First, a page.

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Leadership and Management

Leadership and Management – Do we need one more than the other?

What is the difference between management and leadership? It is a question that has been asked many times but our focus in this brief article is not only on how they might be different but also on whether we need one more than we need the other.

Some individuals see these two terms of “leadership” and “management” as synonyms and frequently use them interchangeably when discussing the subject. Other people however view them as extreme opposites and having little overlap between them. Still other people occupy a sort of “middle-ground” and take the view that while there is a difference between leadership and management, perhaps there are times when they can and do overlap and that we often need both of them.

The old proverb says that leadership is doing the right thing; management is doing things right. But this is an overgeneralization and we therefore need to look a little more closely at the major differences in focus or emphasis. Although there is never a “hard-line” to be drawn between them, the table below attempts to describe the two fields in the simplest of terms:

Leadership Focus Management Focus
  • Alignment
  • Vision/Direction
  • Big picture/overview
  • Strategic/Medium to Long-term
  • Has the “eye” on the horizon
  • Change
  • Challenges the status quo
  • Informal
  • Effectiveness
  • Styles /Approach
  • Releasing potential
  • Mainly use the power of Influence
  • Facilitates decisions
  • Investigates reality
  • Asks what and why
  • Organization
  • Process/Control
  • Little picture/detail
  • Tactical/Short to medium-term
  • Has the “eye” on the bottom line
  • Stability
  • Accepts the status quo
  • Formal
  • Efficiency
  • Skills
  • Using existing ability
  • Mainly use the power of Authority
  • Makes decisions
  • Accepts reality
  • Asks how and when

By laying out the two functions side by side like this some clarity about the terms starts to emerge. However, we are hard pressed to exclude an individual focus on either side of the divide as being in some way unimportant or unnecessary to organizational success. Hence we can start to see that both leadership and management are important. But can we now determine in what proportion in most circumstances?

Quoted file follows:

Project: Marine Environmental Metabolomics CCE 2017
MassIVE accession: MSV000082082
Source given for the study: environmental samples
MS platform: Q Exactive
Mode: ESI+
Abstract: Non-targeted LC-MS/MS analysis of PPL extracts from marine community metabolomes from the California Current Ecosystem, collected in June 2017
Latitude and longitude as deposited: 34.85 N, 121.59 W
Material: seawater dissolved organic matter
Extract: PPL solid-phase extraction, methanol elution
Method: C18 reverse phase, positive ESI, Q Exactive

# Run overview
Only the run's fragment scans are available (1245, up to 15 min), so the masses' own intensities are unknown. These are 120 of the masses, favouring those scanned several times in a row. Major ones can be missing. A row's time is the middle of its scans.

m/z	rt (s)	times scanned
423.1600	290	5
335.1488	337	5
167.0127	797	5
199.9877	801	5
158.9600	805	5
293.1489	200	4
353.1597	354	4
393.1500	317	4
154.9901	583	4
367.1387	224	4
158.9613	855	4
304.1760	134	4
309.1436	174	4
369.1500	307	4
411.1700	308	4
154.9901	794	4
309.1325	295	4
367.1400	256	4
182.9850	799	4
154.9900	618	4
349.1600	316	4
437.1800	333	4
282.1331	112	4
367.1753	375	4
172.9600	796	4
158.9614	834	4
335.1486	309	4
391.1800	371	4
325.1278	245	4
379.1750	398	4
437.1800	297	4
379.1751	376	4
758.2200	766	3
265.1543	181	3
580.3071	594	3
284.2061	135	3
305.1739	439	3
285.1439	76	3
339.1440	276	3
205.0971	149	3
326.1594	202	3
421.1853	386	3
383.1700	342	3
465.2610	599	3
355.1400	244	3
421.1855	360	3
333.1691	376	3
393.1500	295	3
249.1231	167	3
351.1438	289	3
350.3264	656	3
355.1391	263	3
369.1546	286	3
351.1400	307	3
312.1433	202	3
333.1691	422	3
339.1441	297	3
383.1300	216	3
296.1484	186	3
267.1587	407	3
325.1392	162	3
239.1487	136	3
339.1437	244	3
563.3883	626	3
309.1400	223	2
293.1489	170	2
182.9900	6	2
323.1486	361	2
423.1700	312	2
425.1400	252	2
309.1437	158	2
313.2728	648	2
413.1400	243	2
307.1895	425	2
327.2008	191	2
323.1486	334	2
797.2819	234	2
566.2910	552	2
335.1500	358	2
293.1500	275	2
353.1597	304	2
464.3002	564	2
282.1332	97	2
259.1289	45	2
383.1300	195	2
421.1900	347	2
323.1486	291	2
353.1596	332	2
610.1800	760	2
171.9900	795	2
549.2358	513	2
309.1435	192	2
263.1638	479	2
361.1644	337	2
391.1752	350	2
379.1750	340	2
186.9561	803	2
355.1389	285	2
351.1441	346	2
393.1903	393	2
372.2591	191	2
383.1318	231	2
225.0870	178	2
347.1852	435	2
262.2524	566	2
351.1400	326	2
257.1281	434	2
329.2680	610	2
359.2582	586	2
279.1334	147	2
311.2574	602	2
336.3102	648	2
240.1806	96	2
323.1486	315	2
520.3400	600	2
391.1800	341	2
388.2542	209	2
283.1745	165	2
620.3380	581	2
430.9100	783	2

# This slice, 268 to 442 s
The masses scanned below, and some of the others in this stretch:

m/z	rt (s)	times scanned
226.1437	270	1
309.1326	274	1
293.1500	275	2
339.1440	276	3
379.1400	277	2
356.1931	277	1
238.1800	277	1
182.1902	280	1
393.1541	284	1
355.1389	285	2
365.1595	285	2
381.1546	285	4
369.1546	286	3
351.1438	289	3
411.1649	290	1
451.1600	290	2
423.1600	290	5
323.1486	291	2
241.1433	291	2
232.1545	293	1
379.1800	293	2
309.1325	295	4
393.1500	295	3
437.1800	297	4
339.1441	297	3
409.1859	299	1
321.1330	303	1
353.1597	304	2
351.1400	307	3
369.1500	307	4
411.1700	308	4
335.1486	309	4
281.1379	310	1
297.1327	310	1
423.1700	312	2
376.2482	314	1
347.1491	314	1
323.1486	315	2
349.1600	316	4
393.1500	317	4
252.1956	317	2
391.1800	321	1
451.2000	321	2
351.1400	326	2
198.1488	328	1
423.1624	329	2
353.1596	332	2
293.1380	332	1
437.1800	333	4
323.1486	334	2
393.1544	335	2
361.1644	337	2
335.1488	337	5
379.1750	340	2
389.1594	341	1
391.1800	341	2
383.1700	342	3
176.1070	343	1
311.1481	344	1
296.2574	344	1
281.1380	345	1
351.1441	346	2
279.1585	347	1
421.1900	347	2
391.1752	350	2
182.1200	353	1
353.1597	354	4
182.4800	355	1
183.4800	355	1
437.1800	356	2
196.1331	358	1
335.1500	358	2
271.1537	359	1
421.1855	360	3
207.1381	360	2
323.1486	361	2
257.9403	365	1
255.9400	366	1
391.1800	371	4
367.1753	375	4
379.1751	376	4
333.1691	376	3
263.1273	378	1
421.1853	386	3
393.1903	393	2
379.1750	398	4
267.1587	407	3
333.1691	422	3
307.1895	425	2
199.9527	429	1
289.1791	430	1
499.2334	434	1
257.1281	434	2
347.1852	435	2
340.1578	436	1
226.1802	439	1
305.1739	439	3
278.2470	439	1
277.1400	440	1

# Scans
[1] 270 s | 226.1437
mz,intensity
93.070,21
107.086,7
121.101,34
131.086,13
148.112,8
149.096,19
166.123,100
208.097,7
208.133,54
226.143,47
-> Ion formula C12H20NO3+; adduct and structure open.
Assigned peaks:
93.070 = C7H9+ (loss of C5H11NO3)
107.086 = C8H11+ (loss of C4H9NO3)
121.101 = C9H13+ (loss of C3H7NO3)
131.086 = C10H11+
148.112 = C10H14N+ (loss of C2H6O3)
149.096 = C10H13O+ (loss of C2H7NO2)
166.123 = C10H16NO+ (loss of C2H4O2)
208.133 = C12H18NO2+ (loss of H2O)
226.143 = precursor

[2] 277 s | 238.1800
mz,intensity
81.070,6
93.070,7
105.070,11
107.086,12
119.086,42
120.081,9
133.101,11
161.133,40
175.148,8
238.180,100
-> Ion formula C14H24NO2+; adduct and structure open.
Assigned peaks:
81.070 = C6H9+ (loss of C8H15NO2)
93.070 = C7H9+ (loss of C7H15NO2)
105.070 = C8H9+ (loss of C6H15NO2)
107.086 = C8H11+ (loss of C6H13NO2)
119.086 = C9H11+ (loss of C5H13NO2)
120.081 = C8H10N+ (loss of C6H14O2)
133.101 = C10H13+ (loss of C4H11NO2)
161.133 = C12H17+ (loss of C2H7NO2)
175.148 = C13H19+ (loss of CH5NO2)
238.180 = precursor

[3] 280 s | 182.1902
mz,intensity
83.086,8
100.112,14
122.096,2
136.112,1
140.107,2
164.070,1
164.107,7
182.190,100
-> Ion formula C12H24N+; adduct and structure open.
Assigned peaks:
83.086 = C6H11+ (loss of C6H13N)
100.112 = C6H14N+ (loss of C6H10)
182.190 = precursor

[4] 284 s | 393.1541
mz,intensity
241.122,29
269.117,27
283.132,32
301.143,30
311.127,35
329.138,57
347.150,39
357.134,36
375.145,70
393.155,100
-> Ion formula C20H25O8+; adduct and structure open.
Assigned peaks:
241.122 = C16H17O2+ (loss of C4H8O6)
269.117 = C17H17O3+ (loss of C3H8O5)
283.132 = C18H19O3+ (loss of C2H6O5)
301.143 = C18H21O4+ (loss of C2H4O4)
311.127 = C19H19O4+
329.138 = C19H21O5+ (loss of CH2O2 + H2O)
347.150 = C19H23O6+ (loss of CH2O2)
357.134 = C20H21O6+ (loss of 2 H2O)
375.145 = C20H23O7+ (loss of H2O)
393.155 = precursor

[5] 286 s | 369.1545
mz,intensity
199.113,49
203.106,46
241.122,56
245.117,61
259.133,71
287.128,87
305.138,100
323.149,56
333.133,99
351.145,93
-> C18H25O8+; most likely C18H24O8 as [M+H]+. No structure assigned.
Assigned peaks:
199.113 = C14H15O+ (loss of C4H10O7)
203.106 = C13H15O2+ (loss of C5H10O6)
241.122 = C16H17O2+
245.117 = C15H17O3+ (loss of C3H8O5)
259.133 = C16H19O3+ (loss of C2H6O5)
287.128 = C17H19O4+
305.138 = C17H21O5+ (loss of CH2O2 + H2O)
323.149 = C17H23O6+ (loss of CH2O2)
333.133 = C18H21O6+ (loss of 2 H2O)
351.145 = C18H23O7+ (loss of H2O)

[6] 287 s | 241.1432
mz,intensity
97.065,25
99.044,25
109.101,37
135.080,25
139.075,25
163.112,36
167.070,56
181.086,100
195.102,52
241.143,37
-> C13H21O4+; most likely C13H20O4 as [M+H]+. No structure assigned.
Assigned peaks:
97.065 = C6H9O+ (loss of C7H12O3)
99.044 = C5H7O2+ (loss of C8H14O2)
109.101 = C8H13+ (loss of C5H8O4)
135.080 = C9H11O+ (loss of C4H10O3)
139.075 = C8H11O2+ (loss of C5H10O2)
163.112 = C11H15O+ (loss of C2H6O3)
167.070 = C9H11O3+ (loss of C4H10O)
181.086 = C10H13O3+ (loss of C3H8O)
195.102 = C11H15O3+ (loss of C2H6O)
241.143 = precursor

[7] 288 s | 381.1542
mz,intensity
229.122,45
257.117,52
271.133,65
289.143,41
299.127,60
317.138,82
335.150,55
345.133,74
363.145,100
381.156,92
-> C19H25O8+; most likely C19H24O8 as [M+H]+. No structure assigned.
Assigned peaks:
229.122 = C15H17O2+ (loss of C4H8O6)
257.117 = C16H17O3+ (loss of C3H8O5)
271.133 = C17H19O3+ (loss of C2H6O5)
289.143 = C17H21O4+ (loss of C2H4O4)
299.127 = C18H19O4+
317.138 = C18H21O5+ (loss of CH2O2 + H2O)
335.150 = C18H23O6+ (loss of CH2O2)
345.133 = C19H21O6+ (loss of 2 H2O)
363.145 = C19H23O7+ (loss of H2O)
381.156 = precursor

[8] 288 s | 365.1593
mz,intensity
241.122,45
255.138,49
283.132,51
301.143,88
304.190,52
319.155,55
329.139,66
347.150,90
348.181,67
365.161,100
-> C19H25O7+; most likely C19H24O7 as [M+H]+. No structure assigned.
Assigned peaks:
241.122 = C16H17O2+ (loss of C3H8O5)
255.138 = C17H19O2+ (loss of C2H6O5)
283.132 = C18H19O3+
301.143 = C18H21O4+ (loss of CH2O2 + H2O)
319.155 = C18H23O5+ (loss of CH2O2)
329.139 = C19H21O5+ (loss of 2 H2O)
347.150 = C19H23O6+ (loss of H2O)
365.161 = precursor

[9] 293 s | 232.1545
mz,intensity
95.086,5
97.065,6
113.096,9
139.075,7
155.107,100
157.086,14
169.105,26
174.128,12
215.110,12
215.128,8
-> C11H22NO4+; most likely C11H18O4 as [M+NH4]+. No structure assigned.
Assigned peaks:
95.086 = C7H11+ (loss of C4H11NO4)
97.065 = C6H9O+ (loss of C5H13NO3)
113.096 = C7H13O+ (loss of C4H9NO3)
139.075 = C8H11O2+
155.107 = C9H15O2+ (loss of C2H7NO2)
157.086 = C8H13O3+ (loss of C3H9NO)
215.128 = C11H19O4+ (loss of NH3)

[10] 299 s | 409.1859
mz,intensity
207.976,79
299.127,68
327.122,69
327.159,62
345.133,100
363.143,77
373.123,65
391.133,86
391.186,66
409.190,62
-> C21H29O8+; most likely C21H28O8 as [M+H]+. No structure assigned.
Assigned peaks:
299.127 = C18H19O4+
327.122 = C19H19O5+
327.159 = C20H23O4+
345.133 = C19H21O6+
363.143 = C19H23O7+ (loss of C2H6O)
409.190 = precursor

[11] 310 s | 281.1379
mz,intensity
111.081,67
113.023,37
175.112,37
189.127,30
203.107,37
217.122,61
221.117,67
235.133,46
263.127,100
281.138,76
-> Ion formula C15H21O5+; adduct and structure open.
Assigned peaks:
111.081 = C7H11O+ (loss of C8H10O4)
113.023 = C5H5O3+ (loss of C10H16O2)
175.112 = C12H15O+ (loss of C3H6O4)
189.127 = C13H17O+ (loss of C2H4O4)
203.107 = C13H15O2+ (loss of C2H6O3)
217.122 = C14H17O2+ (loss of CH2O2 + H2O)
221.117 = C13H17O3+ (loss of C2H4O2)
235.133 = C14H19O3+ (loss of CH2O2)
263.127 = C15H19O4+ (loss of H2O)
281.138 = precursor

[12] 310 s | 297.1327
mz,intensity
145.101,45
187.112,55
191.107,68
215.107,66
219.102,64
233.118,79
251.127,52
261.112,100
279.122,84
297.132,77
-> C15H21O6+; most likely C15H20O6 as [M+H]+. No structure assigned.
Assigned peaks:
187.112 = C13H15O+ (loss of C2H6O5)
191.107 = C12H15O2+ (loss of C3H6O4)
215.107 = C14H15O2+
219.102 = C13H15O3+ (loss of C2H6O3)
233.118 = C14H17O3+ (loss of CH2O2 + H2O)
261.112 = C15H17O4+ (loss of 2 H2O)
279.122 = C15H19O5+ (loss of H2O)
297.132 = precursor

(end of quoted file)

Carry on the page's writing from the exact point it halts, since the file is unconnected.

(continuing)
Another way to look at the split between these terms is to put leadership on one axis and management on the other and in so doing to create a classic four-quadrant grid such as the one below:

Strong Leadership but Weak Management Strong Leadership and Strong Management
  • Visions detached from reality
  • Alignment without organisation
  • Multiple projects culture slowly emerges
  • Strategies lack support and formal planning
  • Inspirational visions and strategies
  • Widespread organisational alignment
  • Integrated planning and control of resources
  • Full employee empowerment and commitment
Weak Leadership and Weak Management Strong Management but Weak Leadership
  • No vision or strategies
  • Poor planning and resource allocation
  • Out of control processes
  • Employee disaffection and frustration
  • Processes grow more unwieldy and/or bureaucratic
  • Over-specialisation/standardization
  • More policies and procedures evolve
  • Controls stifle creativity/innovation

It is now quite clear that we want to have both strong leadership and strong management in most situations and that no one is necessarily more important than the other. Our focus then should be whether we have enough management or enough leadership.

Assuming that the organization is not occupying the bottom left corner of the above grid, if we need to add more leadership then the emphasis will be on greater use of the communication process (in both directions), pulling people together and creating more widespread team commitment (amongst other things). If, on the other hand, we need to add more management, then the emphasis will be on greater standardization or specialization, the establishment of more formal structures and greater control of systems (among other things).

Ultimately, organizational success rests on a healthy balance of leadership and management and we need to learn how to make sure we have enough of each and in the right proportion for the circumstances.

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About Dr. Jon Warner

Dr. Jon Warner is a prolific author, management consultant and executive coach with over 25 years experience. He has an MBA and a PhD in Organizational Psychology. Jon can be reached at OptimalJon@gmail.com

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About the Editor and Primary Author

Jon Warner

Jon Warner is an executive coach and management consultant and in the past has been a CEO in three very different companies. Read more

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